Last week, I did a kind of public service announcement about “pantsing”, the “just write” school of writing — discovery writing — applied to your NaNoWriMo novel.
Truth is, I hate pantsing. Pantsing is why my old hard drive had a dozen first three chapters gathering bitrot. The only thing I discovered in several years of writing this way was the need to outline.
OK, there are pros who do pants. However, there are lots of other pros who swear by planning. Not just minor writers like yours truly (bows), but rising stars like my mate Hannu, who is very much a planner and an outliner (though he drafts by hand — hello, the 17th century called ).
Now, NaNoWriMo is all about literary elan; “Get the words down, doesn’t matter how bad.” And if you’re all about the word count, then it’s probably asking a bit much to get you to metaphorically sit on your hands and sketch out your story before pushing out the paragraphs. Even so, there’s a good chance that you’ll write yourself into a corner, or get stuck, run out of plot. Get blocked. So I thought you might find it useful if I shared an approach I used last year when writing novels to order — professionally, my 2013 was like NaNoWriMo does Groundhog Day.
Just to keep me honest, I went over to the Thrilling Tales Derange-O-Lab, generated random pulp titles, picked one that jumped out and built a cover for it (right).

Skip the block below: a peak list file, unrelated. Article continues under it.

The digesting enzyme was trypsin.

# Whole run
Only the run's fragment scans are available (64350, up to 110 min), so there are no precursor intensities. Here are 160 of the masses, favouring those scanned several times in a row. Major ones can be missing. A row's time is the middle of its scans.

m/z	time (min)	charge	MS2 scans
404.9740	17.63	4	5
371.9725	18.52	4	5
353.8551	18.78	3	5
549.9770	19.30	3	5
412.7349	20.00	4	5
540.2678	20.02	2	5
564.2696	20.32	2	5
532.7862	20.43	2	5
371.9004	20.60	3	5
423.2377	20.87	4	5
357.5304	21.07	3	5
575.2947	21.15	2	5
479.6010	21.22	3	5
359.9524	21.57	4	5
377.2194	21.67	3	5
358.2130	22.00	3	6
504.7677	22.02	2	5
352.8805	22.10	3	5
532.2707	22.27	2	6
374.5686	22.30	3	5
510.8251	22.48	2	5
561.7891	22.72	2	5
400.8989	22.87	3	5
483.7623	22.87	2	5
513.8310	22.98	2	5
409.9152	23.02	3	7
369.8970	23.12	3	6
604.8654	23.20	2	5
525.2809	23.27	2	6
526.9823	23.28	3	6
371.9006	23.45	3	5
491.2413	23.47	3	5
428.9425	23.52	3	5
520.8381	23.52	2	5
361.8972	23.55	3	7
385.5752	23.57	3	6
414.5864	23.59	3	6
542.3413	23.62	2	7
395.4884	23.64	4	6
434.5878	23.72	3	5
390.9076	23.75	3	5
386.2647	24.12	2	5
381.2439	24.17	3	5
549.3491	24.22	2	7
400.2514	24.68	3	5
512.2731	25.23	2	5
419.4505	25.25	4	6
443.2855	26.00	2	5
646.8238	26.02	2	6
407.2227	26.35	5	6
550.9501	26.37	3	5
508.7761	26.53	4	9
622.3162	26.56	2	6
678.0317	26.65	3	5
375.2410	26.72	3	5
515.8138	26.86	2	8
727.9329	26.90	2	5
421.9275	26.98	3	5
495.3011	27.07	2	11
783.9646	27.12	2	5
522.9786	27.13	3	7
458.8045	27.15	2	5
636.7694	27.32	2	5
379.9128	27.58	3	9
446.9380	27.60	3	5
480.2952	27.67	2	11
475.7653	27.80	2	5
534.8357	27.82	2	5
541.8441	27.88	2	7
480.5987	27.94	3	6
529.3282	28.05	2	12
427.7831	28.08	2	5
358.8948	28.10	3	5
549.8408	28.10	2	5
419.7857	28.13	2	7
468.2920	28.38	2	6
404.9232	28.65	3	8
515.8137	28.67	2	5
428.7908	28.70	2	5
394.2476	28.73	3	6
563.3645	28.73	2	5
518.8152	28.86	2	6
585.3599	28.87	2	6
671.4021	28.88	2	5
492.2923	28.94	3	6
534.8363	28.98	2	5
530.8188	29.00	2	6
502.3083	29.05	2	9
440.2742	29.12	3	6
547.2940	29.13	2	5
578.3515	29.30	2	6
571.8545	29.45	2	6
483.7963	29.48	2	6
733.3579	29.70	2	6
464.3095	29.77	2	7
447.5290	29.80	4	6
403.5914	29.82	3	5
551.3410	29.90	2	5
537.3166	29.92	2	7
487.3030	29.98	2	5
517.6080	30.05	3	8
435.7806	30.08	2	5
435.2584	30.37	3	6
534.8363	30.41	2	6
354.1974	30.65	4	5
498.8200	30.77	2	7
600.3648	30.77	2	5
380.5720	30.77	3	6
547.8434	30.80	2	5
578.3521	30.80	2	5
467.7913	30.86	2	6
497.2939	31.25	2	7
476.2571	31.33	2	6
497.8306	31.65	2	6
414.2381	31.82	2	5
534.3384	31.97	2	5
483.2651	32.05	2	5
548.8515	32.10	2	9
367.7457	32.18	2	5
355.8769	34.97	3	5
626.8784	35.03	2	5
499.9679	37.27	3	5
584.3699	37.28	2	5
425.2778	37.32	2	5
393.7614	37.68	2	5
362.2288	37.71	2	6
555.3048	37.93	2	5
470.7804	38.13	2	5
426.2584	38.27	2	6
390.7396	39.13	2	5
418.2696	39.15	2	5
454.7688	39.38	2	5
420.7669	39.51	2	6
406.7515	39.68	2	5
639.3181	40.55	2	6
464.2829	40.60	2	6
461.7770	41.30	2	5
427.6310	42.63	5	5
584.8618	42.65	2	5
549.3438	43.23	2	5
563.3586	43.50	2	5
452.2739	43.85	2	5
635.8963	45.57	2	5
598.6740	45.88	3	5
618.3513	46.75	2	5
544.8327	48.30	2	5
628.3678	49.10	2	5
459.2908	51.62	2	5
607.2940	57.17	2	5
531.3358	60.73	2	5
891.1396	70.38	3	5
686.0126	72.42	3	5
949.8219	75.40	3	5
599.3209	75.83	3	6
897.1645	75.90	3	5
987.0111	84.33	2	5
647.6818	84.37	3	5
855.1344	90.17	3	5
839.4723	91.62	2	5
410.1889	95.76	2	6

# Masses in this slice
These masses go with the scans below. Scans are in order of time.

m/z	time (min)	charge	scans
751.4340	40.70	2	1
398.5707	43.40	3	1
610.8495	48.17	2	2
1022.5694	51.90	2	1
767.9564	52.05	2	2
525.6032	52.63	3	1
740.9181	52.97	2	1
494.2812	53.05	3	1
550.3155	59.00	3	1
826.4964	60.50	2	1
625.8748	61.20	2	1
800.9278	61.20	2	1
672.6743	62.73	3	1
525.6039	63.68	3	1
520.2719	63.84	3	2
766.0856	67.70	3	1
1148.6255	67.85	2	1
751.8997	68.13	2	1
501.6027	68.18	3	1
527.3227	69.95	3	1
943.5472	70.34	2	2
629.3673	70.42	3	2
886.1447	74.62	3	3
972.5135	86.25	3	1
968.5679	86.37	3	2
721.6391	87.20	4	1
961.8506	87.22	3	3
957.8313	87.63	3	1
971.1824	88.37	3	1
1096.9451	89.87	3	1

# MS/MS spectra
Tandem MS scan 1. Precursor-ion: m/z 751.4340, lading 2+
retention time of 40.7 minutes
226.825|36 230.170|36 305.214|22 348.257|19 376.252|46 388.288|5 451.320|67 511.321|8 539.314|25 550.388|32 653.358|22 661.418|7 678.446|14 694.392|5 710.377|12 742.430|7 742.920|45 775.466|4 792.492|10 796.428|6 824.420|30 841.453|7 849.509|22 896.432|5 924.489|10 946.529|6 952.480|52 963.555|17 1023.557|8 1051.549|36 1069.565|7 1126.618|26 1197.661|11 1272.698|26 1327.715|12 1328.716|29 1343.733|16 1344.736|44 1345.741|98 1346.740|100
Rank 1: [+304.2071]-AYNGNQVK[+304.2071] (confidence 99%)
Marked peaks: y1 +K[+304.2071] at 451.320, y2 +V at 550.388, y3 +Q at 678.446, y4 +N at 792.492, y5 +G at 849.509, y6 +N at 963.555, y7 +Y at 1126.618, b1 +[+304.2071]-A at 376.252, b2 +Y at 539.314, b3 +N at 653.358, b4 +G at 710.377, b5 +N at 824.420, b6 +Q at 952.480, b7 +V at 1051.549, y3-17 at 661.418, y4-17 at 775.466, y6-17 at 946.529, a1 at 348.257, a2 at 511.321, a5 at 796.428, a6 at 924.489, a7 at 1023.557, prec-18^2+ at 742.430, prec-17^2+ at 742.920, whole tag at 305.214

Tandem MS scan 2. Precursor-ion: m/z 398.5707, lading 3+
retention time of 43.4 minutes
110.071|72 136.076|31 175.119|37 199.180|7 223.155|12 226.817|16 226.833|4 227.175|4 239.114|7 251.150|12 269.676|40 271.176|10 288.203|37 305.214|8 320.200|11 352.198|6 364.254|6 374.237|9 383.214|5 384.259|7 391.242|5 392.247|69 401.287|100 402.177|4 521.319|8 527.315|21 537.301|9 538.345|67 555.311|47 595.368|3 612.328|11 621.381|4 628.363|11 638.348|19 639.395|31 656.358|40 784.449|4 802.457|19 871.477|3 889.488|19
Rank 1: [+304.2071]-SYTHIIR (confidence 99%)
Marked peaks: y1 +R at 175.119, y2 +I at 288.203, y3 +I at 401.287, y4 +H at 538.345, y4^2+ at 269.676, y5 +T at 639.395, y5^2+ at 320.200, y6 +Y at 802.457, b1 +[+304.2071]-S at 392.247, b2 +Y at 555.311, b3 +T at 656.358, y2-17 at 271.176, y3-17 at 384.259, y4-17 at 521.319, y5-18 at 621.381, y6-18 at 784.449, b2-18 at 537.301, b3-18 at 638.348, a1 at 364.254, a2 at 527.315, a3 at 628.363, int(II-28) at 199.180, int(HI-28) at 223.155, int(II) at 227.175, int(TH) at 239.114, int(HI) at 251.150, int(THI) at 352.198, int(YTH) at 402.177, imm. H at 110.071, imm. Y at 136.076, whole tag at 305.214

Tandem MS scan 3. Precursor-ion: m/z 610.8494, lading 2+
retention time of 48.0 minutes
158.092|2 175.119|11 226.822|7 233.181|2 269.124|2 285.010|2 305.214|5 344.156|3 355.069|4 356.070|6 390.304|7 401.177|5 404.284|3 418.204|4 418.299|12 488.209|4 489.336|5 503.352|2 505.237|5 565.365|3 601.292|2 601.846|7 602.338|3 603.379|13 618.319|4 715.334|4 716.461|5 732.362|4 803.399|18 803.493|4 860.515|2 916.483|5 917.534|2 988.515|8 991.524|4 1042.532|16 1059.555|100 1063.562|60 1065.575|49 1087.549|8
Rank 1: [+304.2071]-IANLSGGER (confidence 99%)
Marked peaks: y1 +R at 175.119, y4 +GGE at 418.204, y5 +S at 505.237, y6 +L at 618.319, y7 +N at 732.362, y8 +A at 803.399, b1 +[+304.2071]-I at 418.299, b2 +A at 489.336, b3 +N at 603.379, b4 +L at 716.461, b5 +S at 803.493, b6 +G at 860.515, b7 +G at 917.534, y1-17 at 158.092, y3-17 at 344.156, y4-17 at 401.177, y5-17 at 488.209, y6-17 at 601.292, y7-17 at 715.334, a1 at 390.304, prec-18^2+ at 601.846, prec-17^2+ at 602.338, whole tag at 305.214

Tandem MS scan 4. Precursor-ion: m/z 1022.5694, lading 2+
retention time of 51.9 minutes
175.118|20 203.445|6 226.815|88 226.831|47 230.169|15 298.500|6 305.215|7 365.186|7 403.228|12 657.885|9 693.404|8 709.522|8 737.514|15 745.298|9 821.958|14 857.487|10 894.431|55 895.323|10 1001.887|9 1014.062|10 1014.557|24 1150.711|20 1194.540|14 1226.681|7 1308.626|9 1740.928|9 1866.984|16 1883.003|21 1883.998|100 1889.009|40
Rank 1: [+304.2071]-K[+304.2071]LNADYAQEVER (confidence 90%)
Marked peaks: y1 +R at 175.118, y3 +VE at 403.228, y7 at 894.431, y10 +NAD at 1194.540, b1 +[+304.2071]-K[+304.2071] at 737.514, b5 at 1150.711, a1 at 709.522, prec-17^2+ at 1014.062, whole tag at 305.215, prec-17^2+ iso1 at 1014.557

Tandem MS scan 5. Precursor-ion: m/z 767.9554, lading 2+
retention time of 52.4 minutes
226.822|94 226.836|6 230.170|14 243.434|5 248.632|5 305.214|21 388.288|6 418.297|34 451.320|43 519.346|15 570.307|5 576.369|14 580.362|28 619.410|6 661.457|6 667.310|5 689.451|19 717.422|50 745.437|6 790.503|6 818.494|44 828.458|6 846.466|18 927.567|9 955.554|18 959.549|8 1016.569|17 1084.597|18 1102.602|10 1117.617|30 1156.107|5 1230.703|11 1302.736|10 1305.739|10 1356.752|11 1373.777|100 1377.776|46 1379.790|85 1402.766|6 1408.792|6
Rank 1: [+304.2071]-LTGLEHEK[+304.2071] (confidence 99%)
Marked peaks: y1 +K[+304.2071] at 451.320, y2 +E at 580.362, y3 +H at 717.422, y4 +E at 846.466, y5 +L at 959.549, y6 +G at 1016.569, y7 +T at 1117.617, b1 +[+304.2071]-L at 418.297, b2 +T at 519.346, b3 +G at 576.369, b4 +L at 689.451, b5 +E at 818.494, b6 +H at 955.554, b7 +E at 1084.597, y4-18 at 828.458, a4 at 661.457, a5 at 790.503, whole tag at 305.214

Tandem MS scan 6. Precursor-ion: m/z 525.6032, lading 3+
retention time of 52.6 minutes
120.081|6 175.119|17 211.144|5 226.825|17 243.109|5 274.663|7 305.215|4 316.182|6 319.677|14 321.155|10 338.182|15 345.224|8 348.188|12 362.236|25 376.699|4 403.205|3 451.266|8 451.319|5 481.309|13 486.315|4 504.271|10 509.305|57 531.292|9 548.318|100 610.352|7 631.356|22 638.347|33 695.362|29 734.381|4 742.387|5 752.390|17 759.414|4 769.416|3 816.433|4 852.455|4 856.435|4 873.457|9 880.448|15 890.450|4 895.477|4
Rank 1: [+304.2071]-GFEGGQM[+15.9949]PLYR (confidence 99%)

Let’s imagine I’m my 20-something self and this is my NaNoWriMo project, The Eternal Dome of the Unknowable.
So I have some sort of story seed in my head. There’s a couple of freelance Space Archaeologists, Max Fury and Stella “Riches” Ritchey, and they’re looking to
plunder investigate the mythical Eternal Dome of the Unknowable, the Unknowable being a lost alien race whose remains are so sparse as to render them… unknowable. (Gamer Dad and I have been playing a lot of Eclipse with our boys.)
So I start writing.
Max and Stella rush to the bedside of an old friend long thought dead and he relates how he reached the fabled dome, but had to flee unspecified terrors and then – driven mad – lived the life of a wandering drifter for half a decade before coming to himself as he succumbs to Altairan Boneworms. The game’s afoot!
Perhaps I could get a bit further than that, but – hey – this is me in my 20s, so let’s agree that I do get stuck and the project dies. It’s always more tempting to write a new first chapter than to slog on through a second chapter when you have No Idea What To Write… or at least that was me back then.
Looking at this stalled project with the benefit of experience, off the top of my head I still have no idea what to write! However, this doesn’t matter because I know how I would approach the problem.
For me, a plot is built out of conflict.
Conflict doesn’t have to be a mysterious, complicated concept. It’s just when two or more forces or people play out some kind of game against each other. Conflict can be artist versus angst, tea blender versus the difficulty of making that herbal tea, midlife crisis dad versus the tempting cheerleaders of suburbia… and of course it can be about brave space archaeologists versus…
And that’s what we need. The versus. Who, what are they up against?
I have a way of exploring this. I call the results “Conflict Diagrams”.